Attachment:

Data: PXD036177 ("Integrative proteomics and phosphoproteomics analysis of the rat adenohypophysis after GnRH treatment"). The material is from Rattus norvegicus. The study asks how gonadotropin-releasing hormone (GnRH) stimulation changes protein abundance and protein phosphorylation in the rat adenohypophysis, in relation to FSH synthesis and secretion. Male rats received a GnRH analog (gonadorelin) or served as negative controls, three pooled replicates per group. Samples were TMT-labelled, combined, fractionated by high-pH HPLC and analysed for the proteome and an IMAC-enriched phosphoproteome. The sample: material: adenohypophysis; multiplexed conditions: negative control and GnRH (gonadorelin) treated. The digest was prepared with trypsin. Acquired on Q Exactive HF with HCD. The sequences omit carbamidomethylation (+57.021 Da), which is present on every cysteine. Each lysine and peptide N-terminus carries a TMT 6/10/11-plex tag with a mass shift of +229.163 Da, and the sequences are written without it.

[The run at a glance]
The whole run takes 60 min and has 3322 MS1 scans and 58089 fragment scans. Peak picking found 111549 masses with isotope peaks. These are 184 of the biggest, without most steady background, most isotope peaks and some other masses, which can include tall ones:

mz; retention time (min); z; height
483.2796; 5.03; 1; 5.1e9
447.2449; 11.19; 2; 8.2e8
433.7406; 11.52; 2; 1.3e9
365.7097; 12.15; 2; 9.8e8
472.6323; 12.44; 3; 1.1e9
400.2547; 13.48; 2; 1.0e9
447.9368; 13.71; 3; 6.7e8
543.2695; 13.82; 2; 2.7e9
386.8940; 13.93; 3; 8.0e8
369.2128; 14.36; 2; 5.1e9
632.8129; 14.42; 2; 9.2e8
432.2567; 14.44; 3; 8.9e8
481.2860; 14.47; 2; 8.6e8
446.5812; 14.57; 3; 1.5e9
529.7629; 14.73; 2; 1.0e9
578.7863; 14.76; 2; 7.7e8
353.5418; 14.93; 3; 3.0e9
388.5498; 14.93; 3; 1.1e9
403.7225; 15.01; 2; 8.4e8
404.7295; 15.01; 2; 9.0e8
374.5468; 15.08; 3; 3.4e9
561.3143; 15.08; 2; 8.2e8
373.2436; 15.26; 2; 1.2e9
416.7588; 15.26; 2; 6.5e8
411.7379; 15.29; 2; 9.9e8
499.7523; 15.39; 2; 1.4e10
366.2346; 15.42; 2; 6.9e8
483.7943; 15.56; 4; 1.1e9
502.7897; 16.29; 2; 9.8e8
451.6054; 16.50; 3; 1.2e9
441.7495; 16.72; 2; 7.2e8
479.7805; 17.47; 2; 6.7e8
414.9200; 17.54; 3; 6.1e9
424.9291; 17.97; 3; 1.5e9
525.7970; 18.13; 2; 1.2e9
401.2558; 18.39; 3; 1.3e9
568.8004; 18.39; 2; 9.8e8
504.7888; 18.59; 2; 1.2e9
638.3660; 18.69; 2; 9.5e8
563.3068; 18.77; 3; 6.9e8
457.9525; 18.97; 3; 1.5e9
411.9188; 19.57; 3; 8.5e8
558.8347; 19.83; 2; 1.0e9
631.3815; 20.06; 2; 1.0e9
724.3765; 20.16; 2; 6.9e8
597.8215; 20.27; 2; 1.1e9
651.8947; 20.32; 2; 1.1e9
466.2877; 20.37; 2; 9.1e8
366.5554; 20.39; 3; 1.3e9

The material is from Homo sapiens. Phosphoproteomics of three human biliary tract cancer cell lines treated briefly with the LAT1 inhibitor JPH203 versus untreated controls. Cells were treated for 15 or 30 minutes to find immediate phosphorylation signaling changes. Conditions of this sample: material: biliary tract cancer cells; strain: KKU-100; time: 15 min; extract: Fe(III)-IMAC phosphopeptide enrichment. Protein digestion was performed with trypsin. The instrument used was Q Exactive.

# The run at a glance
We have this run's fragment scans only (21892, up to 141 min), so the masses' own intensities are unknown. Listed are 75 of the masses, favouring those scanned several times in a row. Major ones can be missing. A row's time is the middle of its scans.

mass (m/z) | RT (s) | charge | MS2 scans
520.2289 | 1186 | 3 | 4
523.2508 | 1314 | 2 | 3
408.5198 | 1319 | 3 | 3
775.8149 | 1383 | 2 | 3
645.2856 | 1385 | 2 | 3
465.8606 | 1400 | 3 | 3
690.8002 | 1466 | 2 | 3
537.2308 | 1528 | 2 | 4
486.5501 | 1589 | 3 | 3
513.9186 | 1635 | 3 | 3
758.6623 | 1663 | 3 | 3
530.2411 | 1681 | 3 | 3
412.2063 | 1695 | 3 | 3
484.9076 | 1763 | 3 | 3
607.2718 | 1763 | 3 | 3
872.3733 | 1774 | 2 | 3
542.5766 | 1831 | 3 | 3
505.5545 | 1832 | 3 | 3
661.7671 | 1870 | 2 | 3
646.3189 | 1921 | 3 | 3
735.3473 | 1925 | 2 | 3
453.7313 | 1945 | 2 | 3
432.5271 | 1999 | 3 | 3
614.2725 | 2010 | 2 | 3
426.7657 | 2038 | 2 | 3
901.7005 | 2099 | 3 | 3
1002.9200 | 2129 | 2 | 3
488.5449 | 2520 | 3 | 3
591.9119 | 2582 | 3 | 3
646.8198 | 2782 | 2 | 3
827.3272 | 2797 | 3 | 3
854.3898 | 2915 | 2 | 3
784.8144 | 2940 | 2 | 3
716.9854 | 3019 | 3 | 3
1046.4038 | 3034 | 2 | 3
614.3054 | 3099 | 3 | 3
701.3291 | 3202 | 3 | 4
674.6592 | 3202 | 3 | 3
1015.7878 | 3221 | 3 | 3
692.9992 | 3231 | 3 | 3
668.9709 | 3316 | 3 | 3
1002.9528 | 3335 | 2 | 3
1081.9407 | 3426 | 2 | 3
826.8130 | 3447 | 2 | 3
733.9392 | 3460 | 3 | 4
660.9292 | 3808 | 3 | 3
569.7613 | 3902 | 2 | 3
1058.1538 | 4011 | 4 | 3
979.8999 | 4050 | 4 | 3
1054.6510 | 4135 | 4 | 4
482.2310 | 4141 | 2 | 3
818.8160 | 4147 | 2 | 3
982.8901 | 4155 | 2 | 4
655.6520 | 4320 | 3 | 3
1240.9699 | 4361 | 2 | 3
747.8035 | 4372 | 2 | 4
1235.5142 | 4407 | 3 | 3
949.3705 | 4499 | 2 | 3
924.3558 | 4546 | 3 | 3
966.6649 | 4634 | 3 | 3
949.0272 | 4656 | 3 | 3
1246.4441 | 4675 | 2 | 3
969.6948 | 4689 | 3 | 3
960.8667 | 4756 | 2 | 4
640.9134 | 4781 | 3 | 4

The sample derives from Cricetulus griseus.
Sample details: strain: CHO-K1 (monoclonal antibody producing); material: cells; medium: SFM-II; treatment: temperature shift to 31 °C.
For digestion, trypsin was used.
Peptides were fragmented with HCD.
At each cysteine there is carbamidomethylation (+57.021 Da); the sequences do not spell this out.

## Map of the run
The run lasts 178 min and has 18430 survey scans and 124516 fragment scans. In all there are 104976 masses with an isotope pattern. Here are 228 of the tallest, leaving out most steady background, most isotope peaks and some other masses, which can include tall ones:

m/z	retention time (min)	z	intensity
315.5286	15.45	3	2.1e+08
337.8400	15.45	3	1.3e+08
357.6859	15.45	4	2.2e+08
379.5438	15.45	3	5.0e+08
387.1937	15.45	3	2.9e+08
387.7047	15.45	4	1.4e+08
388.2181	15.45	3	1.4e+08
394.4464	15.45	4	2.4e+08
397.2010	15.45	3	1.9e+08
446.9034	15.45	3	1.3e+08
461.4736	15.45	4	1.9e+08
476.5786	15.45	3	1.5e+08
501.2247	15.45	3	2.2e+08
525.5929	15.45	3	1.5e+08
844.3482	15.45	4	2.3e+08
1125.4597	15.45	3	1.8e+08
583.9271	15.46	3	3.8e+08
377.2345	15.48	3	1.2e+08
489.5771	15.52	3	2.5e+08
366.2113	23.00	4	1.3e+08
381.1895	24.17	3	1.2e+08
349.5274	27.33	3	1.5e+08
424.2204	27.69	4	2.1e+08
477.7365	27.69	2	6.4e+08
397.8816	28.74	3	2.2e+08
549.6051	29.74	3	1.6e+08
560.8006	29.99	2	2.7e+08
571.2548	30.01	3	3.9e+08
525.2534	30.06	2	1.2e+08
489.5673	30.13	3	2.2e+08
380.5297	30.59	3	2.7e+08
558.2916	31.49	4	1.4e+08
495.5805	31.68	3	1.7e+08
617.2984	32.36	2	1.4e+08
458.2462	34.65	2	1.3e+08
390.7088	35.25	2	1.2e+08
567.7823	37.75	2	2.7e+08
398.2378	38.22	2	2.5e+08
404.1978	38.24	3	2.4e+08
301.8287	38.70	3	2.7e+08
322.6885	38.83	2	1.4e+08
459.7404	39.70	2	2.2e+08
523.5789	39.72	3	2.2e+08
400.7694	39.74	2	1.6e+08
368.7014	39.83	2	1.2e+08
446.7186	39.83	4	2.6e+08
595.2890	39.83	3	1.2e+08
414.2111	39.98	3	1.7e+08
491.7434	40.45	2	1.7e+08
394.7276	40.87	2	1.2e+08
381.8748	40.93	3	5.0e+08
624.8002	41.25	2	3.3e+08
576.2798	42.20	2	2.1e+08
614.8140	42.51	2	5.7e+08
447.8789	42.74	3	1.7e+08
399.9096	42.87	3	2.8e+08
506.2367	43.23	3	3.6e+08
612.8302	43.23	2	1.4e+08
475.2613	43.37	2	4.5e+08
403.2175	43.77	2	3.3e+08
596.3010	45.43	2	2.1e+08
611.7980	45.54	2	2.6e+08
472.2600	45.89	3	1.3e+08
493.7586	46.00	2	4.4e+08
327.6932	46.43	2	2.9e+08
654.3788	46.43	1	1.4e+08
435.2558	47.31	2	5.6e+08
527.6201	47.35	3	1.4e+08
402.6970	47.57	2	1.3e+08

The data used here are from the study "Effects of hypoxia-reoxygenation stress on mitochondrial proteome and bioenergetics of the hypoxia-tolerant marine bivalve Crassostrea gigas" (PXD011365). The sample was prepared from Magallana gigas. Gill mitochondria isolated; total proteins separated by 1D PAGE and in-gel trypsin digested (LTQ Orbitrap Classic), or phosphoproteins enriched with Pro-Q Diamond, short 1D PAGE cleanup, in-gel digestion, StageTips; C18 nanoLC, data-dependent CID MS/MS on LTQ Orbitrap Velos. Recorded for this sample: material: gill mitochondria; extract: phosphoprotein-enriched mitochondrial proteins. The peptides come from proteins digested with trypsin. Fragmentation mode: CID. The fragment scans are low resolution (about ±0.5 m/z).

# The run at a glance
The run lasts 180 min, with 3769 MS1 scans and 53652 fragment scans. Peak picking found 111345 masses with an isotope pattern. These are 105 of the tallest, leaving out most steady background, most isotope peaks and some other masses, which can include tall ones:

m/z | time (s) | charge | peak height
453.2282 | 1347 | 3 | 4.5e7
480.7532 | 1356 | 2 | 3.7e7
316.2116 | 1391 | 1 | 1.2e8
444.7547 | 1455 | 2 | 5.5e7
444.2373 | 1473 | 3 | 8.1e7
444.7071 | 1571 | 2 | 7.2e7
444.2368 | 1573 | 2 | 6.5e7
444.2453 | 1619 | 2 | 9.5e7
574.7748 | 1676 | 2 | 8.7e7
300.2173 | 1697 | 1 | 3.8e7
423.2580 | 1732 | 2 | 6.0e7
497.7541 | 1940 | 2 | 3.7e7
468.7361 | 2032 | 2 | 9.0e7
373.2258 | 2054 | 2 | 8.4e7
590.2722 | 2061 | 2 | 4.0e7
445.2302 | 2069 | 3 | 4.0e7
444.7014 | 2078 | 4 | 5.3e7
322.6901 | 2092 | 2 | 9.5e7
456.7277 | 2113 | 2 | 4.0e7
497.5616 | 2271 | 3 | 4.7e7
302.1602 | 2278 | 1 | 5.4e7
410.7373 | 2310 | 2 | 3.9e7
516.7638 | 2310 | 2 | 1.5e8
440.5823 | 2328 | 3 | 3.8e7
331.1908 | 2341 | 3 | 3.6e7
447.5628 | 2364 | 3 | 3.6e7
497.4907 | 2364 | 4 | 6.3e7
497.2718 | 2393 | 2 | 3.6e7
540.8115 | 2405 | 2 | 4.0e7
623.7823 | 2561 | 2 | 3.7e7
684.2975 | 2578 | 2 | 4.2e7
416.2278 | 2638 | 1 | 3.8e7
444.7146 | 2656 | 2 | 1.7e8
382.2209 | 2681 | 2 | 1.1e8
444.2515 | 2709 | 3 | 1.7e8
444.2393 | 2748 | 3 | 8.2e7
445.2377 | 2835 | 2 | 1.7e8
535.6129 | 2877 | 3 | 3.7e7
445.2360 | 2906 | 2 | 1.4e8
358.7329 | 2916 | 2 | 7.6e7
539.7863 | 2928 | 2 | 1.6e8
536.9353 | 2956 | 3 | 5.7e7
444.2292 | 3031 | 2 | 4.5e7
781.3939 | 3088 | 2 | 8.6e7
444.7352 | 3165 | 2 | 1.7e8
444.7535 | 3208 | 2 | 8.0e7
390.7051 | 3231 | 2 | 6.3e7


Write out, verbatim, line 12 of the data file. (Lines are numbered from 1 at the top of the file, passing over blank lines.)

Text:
543.2695; 13.82; 2; 2.7e9